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Weaving. Part 6

Updated: Jun 4

The first step in the weaving process is of course the designing of the cloth - the determination of the look and feel, weight, type of wool and quality. Inspiration for cloths can be sporting, military, historical and naturally fashion.

The average weight of the cloths used for suits today has greatly diminished compared with twenty to fifty years ago. In the 1960s, cloth would generally weigh 400 to 600 grams per metre. Today the suiting collection of Dormeuil for example ranges from 190 grams to 360 grams. Heavier cloths are now only used for overcoats. The main reasons for this development are improved sheep breeding, spinning and weaving techniques and of course the demand for finer and shinier cloths.

Apart from the question of the design of the cloths, the number of threads per centimetre of cloth is also a consideration. The density of the yarn determines the durability, look and feel of the cloth. The English tend to go for cloths with a higher number of spun yarns to ensure quality and durability.

Cloth is woven on a loom, a device that holds the warp threads in place while filling threads are woven through them. The loom is set up with the warp threads running vertically. The weft threads run horizontally. (Weft is an Old English word meaning "that which is woven"). The warp threads are moved up or down by the harnesses, creating a space called the shed. The weft thread is wound onto spools called bobbins; these are placed in a shuttle that carries the weft thread through the shed The raising and lowering sequence of warp threads gives rise to many possible weave structures: plain weave, twill weave and satin weave.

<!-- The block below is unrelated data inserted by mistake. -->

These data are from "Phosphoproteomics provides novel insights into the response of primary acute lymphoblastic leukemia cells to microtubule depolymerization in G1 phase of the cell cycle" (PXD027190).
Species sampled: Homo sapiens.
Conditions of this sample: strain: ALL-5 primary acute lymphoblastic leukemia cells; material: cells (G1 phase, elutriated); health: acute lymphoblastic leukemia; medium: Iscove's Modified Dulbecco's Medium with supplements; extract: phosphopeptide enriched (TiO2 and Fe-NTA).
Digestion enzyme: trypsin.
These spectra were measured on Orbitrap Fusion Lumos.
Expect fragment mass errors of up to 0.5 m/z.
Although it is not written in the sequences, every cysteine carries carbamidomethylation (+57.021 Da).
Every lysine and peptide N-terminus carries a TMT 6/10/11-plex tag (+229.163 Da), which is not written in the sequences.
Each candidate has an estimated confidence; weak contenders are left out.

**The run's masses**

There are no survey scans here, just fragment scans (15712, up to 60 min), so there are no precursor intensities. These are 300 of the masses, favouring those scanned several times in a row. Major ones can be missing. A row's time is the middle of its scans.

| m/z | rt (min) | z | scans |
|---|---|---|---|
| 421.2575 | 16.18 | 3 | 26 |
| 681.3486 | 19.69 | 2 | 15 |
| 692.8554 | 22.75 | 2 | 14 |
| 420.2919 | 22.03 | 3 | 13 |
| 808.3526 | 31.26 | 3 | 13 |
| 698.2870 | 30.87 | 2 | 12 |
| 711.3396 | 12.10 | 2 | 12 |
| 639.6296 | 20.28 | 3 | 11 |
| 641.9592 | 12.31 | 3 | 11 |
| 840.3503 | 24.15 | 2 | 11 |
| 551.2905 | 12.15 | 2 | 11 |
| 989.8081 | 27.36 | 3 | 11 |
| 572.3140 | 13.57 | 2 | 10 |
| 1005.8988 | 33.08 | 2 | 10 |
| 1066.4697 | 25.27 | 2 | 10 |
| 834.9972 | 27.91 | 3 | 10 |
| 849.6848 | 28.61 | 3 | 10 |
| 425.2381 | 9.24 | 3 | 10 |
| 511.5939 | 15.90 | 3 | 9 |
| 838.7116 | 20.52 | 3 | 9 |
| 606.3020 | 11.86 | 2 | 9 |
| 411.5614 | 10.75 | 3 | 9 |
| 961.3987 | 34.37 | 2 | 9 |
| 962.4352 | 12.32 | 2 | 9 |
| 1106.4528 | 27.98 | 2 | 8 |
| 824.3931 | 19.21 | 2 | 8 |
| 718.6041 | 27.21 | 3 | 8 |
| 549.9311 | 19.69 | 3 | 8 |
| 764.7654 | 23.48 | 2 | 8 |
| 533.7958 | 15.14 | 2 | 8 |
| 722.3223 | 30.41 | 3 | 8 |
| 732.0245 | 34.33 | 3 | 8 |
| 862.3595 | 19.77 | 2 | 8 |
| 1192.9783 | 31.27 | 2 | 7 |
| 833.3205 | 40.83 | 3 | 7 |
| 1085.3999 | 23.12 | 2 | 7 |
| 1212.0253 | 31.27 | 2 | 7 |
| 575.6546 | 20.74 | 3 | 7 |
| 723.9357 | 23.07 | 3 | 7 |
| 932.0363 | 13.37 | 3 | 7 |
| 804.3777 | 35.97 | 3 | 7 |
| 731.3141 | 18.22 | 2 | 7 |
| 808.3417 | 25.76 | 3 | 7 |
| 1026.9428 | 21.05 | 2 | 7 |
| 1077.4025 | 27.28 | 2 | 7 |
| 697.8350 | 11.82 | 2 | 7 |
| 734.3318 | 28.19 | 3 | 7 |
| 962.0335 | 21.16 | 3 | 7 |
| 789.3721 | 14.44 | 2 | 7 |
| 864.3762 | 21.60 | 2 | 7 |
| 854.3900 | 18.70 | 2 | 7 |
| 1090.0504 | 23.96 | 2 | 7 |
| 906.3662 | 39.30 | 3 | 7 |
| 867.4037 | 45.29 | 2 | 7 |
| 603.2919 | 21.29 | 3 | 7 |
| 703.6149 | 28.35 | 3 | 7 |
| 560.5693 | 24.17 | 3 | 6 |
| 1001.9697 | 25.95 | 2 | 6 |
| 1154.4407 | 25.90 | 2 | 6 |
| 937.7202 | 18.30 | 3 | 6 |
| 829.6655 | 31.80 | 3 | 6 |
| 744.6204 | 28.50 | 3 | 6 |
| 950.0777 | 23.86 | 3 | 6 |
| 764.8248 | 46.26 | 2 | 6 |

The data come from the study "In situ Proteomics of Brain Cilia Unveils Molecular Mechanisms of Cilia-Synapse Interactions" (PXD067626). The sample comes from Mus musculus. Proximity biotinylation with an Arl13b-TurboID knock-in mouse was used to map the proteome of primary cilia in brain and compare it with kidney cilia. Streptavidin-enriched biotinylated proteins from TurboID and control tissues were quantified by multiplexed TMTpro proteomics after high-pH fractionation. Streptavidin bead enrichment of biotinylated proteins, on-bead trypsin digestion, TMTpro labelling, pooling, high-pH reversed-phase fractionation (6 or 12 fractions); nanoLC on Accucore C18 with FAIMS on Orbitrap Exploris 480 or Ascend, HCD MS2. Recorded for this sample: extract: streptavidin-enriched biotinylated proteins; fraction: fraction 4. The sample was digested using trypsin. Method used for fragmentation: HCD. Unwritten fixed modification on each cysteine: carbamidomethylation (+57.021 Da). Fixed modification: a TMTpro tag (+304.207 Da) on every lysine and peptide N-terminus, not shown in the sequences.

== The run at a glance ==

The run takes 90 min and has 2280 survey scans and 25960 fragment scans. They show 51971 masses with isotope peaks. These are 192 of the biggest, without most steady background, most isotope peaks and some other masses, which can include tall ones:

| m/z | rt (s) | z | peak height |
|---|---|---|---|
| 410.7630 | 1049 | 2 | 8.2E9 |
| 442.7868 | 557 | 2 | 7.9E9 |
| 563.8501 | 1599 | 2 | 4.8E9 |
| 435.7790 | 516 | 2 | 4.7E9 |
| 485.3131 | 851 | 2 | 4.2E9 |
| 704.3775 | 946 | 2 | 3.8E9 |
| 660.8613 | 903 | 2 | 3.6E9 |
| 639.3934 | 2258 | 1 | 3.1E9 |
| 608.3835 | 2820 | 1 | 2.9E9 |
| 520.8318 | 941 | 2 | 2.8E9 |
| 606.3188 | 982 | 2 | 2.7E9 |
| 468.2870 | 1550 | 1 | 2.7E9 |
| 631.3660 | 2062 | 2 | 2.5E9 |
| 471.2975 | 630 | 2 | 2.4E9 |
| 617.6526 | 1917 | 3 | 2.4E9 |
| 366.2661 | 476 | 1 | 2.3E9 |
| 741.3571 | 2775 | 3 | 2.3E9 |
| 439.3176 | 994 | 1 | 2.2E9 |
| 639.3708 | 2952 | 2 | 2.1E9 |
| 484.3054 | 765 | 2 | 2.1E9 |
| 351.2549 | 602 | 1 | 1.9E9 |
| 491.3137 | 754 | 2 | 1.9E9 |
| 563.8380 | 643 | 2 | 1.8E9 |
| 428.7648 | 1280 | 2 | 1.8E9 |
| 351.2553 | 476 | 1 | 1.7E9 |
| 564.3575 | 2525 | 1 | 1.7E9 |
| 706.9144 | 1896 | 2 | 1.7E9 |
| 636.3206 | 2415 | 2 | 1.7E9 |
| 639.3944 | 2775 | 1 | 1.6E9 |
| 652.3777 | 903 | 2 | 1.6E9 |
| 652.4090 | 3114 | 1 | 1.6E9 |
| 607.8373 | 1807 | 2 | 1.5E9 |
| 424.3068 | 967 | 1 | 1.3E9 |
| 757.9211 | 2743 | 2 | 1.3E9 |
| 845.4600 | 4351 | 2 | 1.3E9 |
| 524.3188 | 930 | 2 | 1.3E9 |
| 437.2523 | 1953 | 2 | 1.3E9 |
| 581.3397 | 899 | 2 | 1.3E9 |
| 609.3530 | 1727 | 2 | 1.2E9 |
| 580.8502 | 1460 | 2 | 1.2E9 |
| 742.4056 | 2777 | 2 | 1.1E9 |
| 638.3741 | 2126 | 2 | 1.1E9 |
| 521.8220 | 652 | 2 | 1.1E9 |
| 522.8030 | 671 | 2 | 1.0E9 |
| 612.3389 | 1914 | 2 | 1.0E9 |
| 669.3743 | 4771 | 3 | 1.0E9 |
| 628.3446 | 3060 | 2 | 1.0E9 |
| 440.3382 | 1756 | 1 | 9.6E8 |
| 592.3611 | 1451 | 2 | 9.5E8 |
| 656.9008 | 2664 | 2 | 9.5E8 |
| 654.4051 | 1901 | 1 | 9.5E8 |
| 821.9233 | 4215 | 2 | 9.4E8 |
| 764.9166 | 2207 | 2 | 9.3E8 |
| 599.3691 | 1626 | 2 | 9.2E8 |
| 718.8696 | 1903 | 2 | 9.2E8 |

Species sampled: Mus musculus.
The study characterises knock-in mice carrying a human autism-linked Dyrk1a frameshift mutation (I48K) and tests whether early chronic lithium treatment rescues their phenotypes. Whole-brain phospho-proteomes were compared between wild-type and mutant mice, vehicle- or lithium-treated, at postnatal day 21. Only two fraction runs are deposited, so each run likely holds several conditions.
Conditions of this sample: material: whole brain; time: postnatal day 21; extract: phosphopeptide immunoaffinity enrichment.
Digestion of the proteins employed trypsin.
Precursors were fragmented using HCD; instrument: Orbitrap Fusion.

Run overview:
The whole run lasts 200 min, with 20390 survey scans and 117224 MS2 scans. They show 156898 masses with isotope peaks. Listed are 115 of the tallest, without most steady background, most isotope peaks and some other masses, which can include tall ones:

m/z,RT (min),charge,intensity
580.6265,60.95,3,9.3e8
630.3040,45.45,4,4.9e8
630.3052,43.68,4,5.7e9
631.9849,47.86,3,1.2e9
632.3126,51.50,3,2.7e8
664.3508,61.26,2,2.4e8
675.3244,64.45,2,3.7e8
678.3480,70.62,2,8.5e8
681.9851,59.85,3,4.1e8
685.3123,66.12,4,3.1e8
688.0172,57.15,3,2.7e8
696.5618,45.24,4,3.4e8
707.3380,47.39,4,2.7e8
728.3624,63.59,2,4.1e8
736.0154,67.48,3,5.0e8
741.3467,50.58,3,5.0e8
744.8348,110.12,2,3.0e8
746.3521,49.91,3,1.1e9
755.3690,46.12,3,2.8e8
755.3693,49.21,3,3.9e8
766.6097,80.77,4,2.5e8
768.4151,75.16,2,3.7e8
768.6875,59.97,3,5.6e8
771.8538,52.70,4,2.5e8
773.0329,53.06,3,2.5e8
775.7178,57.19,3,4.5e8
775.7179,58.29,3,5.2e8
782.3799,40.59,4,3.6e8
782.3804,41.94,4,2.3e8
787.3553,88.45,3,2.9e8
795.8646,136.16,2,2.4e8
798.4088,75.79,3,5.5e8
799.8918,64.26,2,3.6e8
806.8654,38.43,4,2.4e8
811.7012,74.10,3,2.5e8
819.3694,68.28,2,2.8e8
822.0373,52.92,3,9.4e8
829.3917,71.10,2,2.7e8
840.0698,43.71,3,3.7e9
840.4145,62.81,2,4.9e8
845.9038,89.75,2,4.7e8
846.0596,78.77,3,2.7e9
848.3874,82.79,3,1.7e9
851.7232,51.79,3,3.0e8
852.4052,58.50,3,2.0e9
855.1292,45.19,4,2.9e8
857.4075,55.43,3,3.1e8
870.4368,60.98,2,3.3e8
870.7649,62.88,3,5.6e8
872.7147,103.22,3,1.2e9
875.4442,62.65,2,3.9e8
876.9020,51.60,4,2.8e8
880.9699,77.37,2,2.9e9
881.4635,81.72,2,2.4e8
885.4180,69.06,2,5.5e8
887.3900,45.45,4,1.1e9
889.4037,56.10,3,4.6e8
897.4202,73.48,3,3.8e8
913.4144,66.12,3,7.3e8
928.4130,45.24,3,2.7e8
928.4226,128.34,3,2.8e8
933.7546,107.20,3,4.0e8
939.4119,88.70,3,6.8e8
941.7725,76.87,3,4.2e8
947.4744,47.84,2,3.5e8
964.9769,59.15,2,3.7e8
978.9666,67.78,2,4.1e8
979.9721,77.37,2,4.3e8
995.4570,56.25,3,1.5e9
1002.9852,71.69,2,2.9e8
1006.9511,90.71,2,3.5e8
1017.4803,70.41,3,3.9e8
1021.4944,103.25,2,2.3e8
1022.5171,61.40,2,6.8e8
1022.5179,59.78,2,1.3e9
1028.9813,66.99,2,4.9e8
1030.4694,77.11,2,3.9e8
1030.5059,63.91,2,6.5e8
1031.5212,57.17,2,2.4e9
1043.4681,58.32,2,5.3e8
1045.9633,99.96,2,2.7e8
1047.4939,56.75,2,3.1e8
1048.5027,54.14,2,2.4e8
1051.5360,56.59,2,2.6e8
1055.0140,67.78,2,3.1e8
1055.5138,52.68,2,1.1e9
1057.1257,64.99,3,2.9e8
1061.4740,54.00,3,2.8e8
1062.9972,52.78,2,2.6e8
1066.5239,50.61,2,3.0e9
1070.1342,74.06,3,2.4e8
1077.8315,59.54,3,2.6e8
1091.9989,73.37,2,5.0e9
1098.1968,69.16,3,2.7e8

Before the Industrial Revolution, weaving was a manual craft, usually undertaken part-time by home-based craftspeople. Looms might be broad or narrow; broad looms were too wide for the weaver to pass the shuttle through the shed, so the weaver needed an assistant. This ceased to be necessary after John Kay invented the flying shuttle in 1733, which also sped up the process of weaving. Tweeds are still woven on a 75 cm wide loom. Most cloths for suits are woven with a width of 140 cm and a length of about 65 metres; this is approximately enough for 28 suits. The fully automated computer-driven machines are monitored by staff to ensure that threads do not break during the weaving process. Thinner yarns will be woven at a lower (and therefore costlier) speed.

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